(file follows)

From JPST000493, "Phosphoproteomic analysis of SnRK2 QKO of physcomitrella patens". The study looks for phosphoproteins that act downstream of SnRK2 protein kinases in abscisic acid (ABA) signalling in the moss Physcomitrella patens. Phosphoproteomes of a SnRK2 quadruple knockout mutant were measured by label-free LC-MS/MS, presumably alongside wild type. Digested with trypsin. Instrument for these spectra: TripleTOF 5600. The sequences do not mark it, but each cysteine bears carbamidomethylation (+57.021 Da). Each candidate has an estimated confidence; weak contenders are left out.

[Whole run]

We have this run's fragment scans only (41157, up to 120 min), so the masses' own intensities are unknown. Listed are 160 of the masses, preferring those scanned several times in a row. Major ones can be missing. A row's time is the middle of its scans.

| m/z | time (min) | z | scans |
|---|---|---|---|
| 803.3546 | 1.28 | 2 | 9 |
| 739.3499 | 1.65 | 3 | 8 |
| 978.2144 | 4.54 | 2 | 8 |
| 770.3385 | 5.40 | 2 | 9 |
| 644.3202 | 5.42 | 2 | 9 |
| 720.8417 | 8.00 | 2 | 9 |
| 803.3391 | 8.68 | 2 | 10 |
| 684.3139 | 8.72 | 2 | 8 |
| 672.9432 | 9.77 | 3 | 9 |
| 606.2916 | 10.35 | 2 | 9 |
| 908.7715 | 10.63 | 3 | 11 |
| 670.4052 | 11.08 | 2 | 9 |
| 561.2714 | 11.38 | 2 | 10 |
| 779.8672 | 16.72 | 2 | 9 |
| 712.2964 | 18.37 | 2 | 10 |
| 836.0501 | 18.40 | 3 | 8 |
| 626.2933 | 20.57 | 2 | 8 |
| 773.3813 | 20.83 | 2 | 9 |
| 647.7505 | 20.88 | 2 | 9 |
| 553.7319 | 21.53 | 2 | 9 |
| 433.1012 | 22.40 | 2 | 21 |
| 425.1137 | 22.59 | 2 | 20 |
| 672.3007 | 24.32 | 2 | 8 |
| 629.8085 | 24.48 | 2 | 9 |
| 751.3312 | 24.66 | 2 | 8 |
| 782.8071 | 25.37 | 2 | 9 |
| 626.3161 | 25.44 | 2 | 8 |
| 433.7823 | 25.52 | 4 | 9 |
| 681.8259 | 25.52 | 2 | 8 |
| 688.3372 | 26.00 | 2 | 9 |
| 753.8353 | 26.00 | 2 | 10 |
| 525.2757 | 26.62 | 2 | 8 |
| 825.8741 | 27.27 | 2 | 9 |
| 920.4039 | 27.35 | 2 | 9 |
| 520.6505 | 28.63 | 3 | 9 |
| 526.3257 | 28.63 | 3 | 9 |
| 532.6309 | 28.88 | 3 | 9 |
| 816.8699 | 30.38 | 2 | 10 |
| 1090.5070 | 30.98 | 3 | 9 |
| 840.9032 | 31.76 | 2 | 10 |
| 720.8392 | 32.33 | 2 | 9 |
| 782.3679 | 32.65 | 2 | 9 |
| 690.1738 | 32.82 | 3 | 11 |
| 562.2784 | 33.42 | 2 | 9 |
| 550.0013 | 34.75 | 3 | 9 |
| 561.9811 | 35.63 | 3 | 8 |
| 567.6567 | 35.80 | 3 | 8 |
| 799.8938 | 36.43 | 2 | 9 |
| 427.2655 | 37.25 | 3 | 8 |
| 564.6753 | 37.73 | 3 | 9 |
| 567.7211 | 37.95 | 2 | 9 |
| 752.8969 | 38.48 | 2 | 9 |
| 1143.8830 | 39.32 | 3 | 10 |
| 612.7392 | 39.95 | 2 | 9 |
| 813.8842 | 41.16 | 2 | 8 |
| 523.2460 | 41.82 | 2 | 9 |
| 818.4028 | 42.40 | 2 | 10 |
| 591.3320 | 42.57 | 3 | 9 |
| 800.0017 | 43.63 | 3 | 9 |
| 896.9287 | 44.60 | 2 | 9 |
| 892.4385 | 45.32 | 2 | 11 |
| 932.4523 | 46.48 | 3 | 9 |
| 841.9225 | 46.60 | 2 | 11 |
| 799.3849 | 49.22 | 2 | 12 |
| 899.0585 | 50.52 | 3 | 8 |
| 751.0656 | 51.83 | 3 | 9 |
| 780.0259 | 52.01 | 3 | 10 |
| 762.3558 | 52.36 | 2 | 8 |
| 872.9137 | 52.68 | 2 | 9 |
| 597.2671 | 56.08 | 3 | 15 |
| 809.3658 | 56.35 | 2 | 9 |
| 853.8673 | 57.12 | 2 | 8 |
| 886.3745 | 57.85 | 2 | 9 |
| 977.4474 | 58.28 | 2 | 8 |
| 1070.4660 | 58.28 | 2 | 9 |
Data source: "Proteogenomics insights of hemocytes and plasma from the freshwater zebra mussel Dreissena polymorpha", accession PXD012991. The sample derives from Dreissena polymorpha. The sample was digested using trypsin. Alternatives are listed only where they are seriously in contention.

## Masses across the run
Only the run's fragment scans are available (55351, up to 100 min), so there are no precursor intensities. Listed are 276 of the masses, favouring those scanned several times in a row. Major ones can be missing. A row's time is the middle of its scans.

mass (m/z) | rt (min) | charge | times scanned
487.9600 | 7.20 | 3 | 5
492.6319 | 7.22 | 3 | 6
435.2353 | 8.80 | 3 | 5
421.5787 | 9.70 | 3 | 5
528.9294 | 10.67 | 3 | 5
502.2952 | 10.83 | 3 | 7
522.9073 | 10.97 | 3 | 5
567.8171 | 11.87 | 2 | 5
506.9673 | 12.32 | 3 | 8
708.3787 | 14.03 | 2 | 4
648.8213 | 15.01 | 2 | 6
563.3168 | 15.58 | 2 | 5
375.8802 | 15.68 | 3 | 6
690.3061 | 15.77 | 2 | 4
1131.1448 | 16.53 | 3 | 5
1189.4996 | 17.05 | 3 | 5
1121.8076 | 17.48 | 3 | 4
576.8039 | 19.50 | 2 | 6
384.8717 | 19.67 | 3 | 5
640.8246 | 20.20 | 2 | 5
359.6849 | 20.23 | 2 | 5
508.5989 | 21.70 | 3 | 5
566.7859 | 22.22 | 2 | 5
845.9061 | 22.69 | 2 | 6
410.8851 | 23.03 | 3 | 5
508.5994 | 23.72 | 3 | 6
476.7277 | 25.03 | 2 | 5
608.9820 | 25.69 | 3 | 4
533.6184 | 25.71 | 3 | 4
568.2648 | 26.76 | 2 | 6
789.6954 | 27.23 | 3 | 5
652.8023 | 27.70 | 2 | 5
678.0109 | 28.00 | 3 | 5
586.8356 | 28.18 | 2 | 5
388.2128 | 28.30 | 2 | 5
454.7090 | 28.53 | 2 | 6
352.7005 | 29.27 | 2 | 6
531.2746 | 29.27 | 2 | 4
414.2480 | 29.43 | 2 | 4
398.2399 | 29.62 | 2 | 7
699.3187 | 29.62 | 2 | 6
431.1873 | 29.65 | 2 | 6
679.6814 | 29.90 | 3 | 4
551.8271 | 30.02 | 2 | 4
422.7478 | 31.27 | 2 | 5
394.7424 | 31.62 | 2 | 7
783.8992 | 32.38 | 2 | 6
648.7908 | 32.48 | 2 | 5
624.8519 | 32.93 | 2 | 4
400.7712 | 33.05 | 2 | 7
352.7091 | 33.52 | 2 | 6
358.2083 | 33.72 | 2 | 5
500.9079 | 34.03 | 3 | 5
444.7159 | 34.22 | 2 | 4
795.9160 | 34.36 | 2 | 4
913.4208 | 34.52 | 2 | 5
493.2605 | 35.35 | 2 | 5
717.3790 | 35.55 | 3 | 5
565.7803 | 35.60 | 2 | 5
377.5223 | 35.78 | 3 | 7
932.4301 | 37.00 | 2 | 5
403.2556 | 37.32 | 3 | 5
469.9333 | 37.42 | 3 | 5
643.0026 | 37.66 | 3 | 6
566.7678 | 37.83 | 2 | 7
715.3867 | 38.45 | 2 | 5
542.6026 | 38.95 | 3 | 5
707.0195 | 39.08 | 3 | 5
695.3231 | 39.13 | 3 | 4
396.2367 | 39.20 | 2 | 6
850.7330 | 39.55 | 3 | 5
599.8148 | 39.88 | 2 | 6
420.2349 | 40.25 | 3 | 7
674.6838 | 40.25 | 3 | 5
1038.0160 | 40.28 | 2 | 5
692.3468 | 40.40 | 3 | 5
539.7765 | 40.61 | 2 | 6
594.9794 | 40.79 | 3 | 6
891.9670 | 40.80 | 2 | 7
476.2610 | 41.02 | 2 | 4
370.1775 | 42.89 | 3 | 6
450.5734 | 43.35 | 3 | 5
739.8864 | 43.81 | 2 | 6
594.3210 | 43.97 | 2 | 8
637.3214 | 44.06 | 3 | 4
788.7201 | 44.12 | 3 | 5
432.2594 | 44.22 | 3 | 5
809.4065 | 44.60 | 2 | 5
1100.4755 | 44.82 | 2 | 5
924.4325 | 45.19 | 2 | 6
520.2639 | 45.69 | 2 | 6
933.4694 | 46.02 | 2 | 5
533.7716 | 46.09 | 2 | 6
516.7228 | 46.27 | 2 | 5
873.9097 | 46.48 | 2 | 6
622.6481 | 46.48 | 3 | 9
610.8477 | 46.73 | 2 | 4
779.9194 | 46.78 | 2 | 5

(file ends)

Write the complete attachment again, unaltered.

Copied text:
From JPST000493, "Phosphoproteomic analysis of SnRK2 QKO of physcomitrella patens". The study looks for phosphoproteins that act downstream of SnRK2 protein kinases in abscisic acid (ABA) signalling in the moss Physcomitrella patens. Phosphoproteomes of a SnRK2 quadruple knockout mutant were measured by label-free LC-MS/MS, presumably alongside wild type. Digested with trypsin. Instrument for these spectra: TripleTOF 5600. The sequences do not mark it, but each cysteine bears carbamidomethylation (+57.021 Da). Each candidate has an estimated confidence; weak contenders are left out.

[Whole run]

We have this run's fragment scans only (41157, up to 120 min), so the masses' own intensities are unknown. Listed are 160 of the masses, preferring those scanned several times in a row. Major ones can be missing. A row's time is the middle of its scans.

| m/z | time (min) | z | scans |
|---|---|---|---|
| 803.3546 | 1.28 | 2 | 9 |
| 739.3499 | 1.65 | 3 | 8 |
| 978.2144 | 4.54 | 2 | 8 |
| 770.3385 | 5.40 | 2 | 9 |
| 644.3202 | 5.42 | 2 | 9 |
| 720.8417 | 8.00 | 2 | 9 |
| 803.3391 | 8.68 | 2 | 10 |
| 684.3139 | 8.72 | 2 | 8 |
| 672.9432 | 9.77 | 3 | 9 |
| 606.2916 | 10.35 | 2 | 9 |
| 908.7715 | 10.63 | 3 | 11 |
| 670.4052 | 11.08 | 2 | 9 |
| 561.2714 | 11.38 | 2 | 10 |
| 779.8672 | 16.72 | 2 | 9 |
| 712.2964 | 18.37 | 2 | 10 |
| 836.0501 | 18.40 | 3 | 8 |
| 626.2933 | 20.57 | 2 | 8 |
| 773.3813 | 20.83 | 2 | 9 |
| 647.7505 | 20.88 | 2 | 9 |
| 553.7319 | 21.53 | 2 | 9 |
| 433.1012 | 22.40 | 2 | 21 |
| 425.1137 | 22.59 | 2 | 20 |
| 672.3007 | 24.32 | 2 | 8 |
| 629.8085 | 24.48 | 2 | 9 |
| 751.3312 | 24.66 | 2 | 8 |
| 782.8071 | 25.37 | 2 | 9 |
| 626.3161 | 25.44 | 2 | 8 |
| 433.7823 | 25.52 | 4 | 9 |
| 681.8259 | 25.52 | 2 | 8 |
| 688.3372 | 26.00 | 2 | 9 |
| 753.8353 | 26.00 | 2 | 10 |
| 525.2757 | 26.62 | 2 | 8 |
| 825.8741 | 27.27 | 2 | 9 |
| 920.4039 | 27.35 | 2 | 9 |
| 520.6505 | 28.63 | 3 | 9 |
| 526.3257 | 28.63 | 3 | 9 |
| 532.6309 | 28.88 | 3 | 9 |
| 816.8699 | 30.38 | 2 | 10 |
| 1090.5070 | 30.98 | 3 | 9 |
| 840.9032 | 31.76 | 2 | 10 |
| 720.8392 | 32.33 | 2 | 9 |
| 782.3679 | 32.65 | 2 | 9 |
| 690.1738 | 32.82 | 3 | 11 |
| 562.2784 | 33.42 | 2 | 9 |
| 550.0013 | 34.75 | 3 | 9 |
| 561.9811 | 35.63 | 3 | 8 |
| 567.6567 | 35.80 | 3 | 8 |
| 799.8938 | 36.43 | 2 | 9 |
| 427.2655 | 37.25 | 3 | 8 |
| 564.6753 | 37.73 | 3 | 9 |
| 567.7211 | 37.95 | 2 | 9 |
| 752.8969 | 38.48 | 2 | 9 |
| 1143.8830 | 39.32 | 3 | 10 |
| 612.7392 | 39.95 | 2 | 9 |
| 813.8842 | 41.16 | 2 | 8 |
| 523.2460 | 41.82 | 2 | 9 |
| 818.4028 | 42.40 | 2 | 10 |
| 591.3320 | 42.57 | 3 | 9 |
| 800.0017 | 43.63 | 3 | 9 |
| 896.9287 | 44.60 | 2 | 9 |
| 892.4385 | 45.32 | 2 | 11 |
| 932.4523 | 46.48 | 3 | 9 |
| 841.9225 | 46.60 | 2 | 11 |
| 799.3849 | 49.22 | 2 | 12 |
| 899.0585 | 50.52 | 3 | 8 |
| 751.0656 | 51.83 | 3 | 9 |
| 780.0259 | 52.01 | 3 | 10 |
| 762.3558 | 52.36 | 2 | 8 |
| 872.9137 | 52.68 | 2 | 9 |
| 597.2671 | 56.08 | 3 | 15 |
| 809.3658 | 56.35 | 2 | 9 |
| 853.8673 | 57.12 | 2 | 8 |
| 886.3745 | 57.85 | 2 | 9 |
| 977.4474 | 58.28 | 2 | 8 |
| 1070.4660 | 58.28 | 2 | 9 |
Data source: "Proteogenomics insights of hemocytes and plasma from the freshwater zebra mussel Dreissena polymorpha", accession PXD012991. The sample derives from Dreissena polymorpha. The sample was digested using trypsin. Alternatives are listed only where they are seriously in contention.

## Masses across the run
Only the run's fragment scans are available (55351, up to 100 min), so there are no precursor intensities. Listed are 276 of the masses, favouring those scanned several times in a row. Major ones can be missing. A row's time is the middle of its scans.

mass (m/z) | rt (min) | charge | times scanned
487.9600 | 7.20 | 3 | 5
492.6319 | 7.22 | 3 | 6
435.2353 | 8.80 | 3 | 5
421.5787 | 9.70 | 3 | 5
528.9294 | 10.67 | 3 | 5
502.2952 | 10.83 | 3 | 7
522.9073 | 10.97 | 3 | 5
567.8171 | 11.87 | 2 | 5
506.9673 | 12.32 | 3 | 8
708.3787 | 14.03 | 2 | 4
648.8213 | 15.01 | 2 | 6
563.3168 | 15.58 | 2 | 5
375.8802 | 15.68 | 3 | 6
690.3061 | 15.77 | 2 | 4
1131.1448 | 16.53 | 3 | 5
1189.4996 | 17.05 | 3 | 5
1121.8076 | 17.48 | 3 | 4
576.8039 | 19.50 | 2 | 6
384.8717 | 19.67 | 3 | 5
640.8246 | 20.20 | 2 | 5
359.6849 | 20.23 | 2 | 5
508.5989 | 21.70 | 3 | 5
566.7859 | 22.22 | 2 | 5
845.9061 | 22.69 | 2 | 6
410.8851 | 23.03 | 3 | 5
508.5994 | 23.72 | 3 | 6
476.7277 | 25.03 | 2 | 5
608.9820 | 25.69 | 3 | 4
533.6184 | 25.71 | 3 | 4
568.2648 | 26.76 | 2 | 6
789.6954 | 27.23 | 3 | 5
652.8023 | 27.70 | 2 | 5
678.0109 | 28.00 | 3 | 5
586.8356 | 28.18 | 2 | 5
388.2128 | 28.30 | 2 | 5
454.7090 | 28.53 | 2 | 6
352.7005 | 29.27 | 2 | 6
531.2746 | 29.27 | 2 | 4
414.2480 | 29.43 | 2 | 4
398.2399 | 29.62 | 2 | 7
699.3187 | 29.62 | 2 | 6
431.1873 | 29.65 | 2 | 6
679.6814 | 29.90 | 3 | 4
551.8271 | 30.02 | 2 | 4
422.7478 | 31.27 | 2 | 5
394.7424 | 31.62 | 2 | 7
783.8992 | 32.38 | 2 | 6
648.7908 | 32.48 | 2 | 5
624.8519 | 32.93 | 2 | 4
400.7712 | 33.05 | 2 | 7
352.7091 | 33.52 | 2 | 6
358.2083 | 33.72 | 2 | 5
500.9079 | 34.03 | 3 | 5
444.7159 | 34.22 | 2 | 4
795.9160 | 34.36 | 2 | 4
913.4208 | 34.52 | 2 | 5
493.2605 | 35.35 | 2 | 5
717.3790 | 35.55 | 3 | 5
565.7803 | 35.60 | 2 | 5
377.5223 | 35.78 | 3 | 7
932.4301 | 37.00 | 2 | 5
403.2556 | 37.32 | 3 | 5
469.9333 | 37.42 | 3 | 5
643.0026 | 37.66 | 3 | 6
566.7678 | 37.83 | 2 | 7
715.3867 | 38.45 | 2 | 5
542.6026 | 38.95 | 3 | 5
707.0195 | 39.08 | 3 | 5
695.3231 | 39.13 | 3 | 4
396.2367 | 39.20 | 2 | 6
850.7330 | 39.55 | 3 | 5
599.8148 | 39.88 | 2 | 6
420.2349 | 40.25 | 3 | 7
674.6838 | 40.25 | 3 | 5
1038.0160 | 40.28 | 2 | 5
692.3468 | 40.40 | 3 | 5
539.7765 | 40.61 | 2 | 6
594.9794 | 40.79 | 3 | 6
891.9670 | 40.80 | 2 | 7
476.2610 | 41.02 | 2 | 4
370.1775 | 42.89 | 3 | 6
450.5734 | 43.35 | 3 | 5
739.8864 | 43.81 | 2 | 6
594.3210 | 43.97 | 2 | 8
637.3214 | 44.06 | 3 | 4
788.7201 | 44.12 | 3 | 5
432.2594 | 44.22 | 3 | 5
809.4065 | 44.60 | 2 | 5
1100.4755 | 44.82 | 2 | 5
924.4325 | 45.19 | 2 | 6
520.2639 | 45.69 | 2 | 6
933.4694 | 46.02 | 2 | 5
533.7716 | 46.09 | 2 | 6
516.7228 | 46.27 | 2 | 5
873.9097 | 46.48 | 2 | 6
622.6481 | 46.48 | 3 | 9
610.8477 | 46.73 | 2 | 4
779.9194 | 46.78 | 2 | 5